The first time I made shakshuka was by accident. My now-fiancé was coming over for dinner, and I was short on time. I wouldn’t have the chance to make a last-minute trip to the grocery store or plan out a menu. I looked at what I had in the pantry—canned tomato sauce, diced tomatoes, bread—and what I had in the fridge—eggs—and took to Google looking for how I could combine these simple ingredients. A New York Times article on shakshuka popped up, and I was set.

When my fiancé arrived and I told him what I was making, he said, “That’s one of my favorite Israeli dishes! There’s this place [in Israel] called Dr. Shakshuka that’s amazing!”

While I hit the nail on the head with my recipe selection, my first attempt was just slightly less than successful. I overcooked the eggs…and I forgot that the handle on a skillet is only heat resistant when it’s on top of the oven, not in it.

After my skillet injuries had long healed, I decided that mastering shakshuka was high on my list of goals in the kitchen. The dish had everything I loved in a meal: sauce, cheese (if you feel like adding it), eggs, bread. I just needed to learn that fine balance of perfectly runny eggs.

Over the years, I’ve done just that. There’s no better comfort food than a warm skillet of tomato and egg yolk paired with a crusty bread. But once we master a traditional recipe, isn’t the natural next step to mix it up?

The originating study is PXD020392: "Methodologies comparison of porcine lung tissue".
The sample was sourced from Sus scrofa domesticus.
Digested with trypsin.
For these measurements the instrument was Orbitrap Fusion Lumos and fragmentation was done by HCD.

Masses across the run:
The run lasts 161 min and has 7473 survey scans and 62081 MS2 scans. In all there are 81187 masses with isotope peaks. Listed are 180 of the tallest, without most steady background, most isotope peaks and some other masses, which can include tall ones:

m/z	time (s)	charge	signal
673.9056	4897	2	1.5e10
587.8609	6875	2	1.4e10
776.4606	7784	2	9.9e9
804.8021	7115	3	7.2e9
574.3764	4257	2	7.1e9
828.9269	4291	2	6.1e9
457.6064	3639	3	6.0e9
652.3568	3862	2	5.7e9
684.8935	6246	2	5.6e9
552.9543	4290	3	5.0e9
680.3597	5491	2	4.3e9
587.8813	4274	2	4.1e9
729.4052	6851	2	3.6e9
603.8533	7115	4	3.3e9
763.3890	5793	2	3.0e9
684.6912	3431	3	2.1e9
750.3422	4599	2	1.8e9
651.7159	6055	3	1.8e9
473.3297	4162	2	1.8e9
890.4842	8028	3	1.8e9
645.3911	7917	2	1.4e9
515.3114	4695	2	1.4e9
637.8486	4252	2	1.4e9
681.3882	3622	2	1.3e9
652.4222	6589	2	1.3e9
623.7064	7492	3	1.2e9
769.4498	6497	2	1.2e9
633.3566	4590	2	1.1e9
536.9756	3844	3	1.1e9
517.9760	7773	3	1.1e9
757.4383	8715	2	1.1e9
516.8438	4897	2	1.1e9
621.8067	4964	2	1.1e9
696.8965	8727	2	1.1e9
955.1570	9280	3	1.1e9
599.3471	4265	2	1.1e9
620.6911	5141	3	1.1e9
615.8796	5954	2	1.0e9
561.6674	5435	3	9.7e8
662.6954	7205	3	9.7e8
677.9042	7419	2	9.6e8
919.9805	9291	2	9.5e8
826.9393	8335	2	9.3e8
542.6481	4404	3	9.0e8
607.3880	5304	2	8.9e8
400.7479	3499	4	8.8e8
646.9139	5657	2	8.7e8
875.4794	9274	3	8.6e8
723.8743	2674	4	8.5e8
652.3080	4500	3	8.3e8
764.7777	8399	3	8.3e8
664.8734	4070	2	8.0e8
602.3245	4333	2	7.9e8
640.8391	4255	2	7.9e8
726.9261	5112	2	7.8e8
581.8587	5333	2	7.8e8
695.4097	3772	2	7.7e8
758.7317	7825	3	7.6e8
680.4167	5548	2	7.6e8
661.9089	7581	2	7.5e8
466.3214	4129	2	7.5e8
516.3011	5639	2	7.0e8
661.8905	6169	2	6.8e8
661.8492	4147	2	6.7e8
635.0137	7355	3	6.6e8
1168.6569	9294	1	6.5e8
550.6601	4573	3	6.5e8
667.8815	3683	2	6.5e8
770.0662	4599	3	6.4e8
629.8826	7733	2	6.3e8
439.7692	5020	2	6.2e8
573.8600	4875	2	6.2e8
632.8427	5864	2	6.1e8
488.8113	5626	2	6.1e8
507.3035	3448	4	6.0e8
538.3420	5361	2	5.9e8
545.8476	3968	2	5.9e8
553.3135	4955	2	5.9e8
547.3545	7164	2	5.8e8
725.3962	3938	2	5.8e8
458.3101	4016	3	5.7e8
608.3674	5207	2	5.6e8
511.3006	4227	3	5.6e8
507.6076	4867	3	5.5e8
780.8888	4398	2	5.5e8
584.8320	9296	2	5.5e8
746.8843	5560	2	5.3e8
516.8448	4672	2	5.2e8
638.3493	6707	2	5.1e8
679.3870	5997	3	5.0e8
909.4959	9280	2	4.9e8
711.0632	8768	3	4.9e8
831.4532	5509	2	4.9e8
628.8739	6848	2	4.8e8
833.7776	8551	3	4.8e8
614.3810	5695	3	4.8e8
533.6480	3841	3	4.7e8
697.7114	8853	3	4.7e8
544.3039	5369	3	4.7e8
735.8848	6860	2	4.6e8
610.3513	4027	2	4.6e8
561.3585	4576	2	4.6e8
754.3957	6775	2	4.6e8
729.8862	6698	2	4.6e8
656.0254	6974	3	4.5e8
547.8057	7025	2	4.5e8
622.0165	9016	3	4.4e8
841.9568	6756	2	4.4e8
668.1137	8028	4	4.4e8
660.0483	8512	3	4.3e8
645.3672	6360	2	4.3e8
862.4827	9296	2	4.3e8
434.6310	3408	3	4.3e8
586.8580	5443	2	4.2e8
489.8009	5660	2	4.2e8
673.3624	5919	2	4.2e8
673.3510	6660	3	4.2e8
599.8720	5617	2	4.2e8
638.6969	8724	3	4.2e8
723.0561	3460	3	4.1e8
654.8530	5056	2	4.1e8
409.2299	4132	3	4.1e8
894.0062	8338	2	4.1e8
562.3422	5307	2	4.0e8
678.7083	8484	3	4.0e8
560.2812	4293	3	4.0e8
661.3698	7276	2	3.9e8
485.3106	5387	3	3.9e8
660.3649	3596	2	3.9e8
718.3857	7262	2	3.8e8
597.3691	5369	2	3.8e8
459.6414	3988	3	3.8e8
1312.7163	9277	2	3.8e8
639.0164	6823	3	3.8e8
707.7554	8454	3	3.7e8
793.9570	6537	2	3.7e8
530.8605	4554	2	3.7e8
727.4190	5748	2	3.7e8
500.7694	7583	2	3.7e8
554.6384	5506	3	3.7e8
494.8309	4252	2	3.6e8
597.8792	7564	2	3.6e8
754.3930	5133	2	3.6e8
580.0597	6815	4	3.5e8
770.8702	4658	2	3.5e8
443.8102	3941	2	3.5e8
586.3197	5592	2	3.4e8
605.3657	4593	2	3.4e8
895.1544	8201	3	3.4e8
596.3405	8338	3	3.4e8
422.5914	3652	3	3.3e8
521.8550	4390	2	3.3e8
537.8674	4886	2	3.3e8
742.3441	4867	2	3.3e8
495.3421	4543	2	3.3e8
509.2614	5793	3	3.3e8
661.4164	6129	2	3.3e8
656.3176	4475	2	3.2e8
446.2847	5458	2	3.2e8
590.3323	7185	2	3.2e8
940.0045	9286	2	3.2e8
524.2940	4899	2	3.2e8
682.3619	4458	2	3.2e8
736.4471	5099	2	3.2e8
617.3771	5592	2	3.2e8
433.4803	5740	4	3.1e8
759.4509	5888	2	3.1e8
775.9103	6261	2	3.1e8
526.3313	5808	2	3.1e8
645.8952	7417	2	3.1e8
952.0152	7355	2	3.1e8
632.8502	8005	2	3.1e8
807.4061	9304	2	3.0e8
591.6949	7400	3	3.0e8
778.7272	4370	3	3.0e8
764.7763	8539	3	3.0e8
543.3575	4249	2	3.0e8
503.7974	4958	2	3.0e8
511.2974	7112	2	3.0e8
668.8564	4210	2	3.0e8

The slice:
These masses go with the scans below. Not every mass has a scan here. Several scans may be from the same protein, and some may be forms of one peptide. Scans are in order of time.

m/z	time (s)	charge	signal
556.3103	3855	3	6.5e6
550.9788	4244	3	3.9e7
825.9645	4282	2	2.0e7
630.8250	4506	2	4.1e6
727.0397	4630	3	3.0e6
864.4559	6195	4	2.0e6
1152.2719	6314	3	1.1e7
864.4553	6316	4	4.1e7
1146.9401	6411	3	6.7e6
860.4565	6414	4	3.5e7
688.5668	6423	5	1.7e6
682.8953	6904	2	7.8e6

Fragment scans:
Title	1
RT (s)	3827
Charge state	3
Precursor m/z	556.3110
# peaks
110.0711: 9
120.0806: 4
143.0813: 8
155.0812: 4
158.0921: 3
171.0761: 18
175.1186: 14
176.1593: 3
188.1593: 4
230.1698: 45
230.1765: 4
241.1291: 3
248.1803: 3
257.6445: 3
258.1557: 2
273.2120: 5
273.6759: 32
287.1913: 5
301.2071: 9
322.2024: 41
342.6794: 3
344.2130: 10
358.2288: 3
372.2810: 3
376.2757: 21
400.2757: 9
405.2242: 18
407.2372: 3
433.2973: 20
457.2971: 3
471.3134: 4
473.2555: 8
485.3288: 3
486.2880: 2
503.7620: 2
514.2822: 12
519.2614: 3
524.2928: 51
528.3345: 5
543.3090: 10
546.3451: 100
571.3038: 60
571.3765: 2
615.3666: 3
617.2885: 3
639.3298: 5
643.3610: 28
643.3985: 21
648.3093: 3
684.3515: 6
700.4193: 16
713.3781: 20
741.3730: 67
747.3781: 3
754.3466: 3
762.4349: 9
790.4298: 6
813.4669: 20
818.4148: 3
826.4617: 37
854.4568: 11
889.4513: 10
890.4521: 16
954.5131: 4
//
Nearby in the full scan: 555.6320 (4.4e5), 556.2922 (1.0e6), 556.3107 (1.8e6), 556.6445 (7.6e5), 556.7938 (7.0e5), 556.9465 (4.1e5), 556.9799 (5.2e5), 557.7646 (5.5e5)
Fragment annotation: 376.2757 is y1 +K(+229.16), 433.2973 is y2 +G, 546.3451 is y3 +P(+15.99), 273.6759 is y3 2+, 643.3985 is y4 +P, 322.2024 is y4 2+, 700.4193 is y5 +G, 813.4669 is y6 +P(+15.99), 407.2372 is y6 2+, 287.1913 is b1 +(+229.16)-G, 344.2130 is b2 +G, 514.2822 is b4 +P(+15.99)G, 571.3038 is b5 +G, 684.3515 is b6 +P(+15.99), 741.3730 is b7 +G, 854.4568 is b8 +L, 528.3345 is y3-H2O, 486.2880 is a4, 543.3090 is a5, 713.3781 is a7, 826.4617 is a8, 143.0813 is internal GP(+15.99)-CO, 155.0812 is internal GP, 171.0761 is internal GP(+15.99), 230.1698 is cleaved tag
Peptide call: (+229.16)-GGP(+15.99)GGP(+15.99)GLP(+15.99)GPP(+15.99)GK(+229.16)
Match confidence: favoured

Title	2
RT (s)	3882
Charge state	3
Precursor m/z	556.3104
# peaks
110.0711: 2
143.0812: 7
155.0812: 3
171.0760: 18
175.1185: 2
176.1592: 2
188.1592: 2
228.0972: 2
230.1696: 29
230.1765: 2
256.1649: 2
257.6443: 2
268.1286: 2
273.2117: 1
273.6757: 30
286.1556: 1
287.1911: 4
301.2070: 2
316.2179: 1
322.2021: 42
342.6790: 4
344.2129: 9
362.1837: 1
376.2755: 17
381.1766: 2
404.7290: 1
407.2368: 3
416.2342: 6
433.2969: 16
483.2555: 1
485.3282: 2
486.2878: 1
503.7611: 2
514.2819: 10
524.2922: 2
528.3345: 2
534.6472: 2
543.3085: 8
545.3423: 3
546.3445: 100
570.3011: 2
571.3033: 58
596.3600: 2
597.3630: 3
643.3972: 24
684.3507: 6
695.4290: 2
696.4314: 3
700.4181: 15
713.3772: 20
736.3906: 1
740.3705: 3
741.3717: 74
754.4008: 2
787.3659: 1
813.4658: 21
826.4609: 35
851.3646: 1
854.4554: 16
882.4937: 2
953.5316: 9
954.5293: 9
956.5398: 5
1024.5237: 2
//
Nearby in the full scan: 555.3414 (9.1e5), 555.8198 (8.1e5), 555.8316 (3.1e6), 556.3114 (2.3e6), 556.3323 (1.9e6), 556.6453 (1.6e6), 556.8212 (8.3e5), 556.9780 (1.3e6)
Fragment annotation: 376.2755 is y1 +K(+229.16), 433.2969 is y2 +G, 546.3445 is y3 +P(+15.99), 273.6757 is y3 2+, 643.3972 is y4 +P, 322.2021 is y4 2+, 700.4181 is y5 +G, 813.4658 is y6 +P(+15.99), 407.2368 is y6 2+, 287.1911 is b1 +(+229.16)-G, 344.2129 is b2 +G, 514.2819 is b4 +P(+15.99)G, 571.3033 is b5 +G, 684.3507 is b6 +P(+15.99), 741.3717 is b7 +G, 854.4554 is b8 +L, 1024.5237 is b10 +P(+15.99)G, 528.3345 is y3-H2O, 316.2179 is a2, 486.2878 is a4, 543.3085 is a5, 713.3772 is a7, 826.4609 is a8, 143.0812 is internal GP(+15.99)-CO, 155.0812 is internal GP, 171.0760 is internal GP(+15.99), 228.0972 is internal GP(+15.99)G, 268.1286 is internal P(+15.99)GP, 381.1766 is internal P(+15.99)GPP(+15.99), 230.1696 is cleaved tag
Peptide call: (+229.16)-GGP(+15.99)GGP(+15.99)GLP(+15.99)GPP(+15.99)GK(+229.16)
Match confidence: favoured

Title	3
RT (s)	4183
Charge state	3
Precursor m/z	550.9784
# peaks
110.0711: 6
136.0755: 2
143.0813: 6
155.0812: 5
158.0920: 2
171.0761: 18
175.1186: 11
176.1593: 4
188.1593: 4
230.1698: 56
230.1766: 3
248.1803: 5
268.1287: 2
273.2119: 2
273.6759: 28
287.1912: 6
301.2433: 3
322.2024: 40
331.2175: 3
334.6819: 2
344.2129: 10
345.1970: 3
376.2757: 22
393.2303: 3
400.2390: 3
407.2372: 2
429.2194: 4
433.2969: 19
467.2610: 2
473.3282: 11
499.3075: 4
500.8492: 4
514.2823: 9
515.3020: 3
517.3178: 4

For this take on shakshuka, I decided to do a culinary mashup of the Israeli recipe with classic Mexican flavors. With my recent conversion to Judaism and my Mexican heritage, this seemed like a fitting tribute to my past and present. The ingredients in shakshuka easily merge with Mexican seasonings—the base of the recipe remains exactly the same, with tomatoes, peppers and onion all making an appearance in the traditional version and in many Mexican favorites.

I also added ground turkey to the recipe and went with diced tomatoes rather than tomato sauce to give the dish some weight. I wanted this to be a dish that could be eaten on its own, without bread, to keep it low-carb.

And after some practice, now every time I make Mexican shakshuka for dinner (or holidays or weekend brunches with friends, let’s be honest), the eggs are perfectly runny.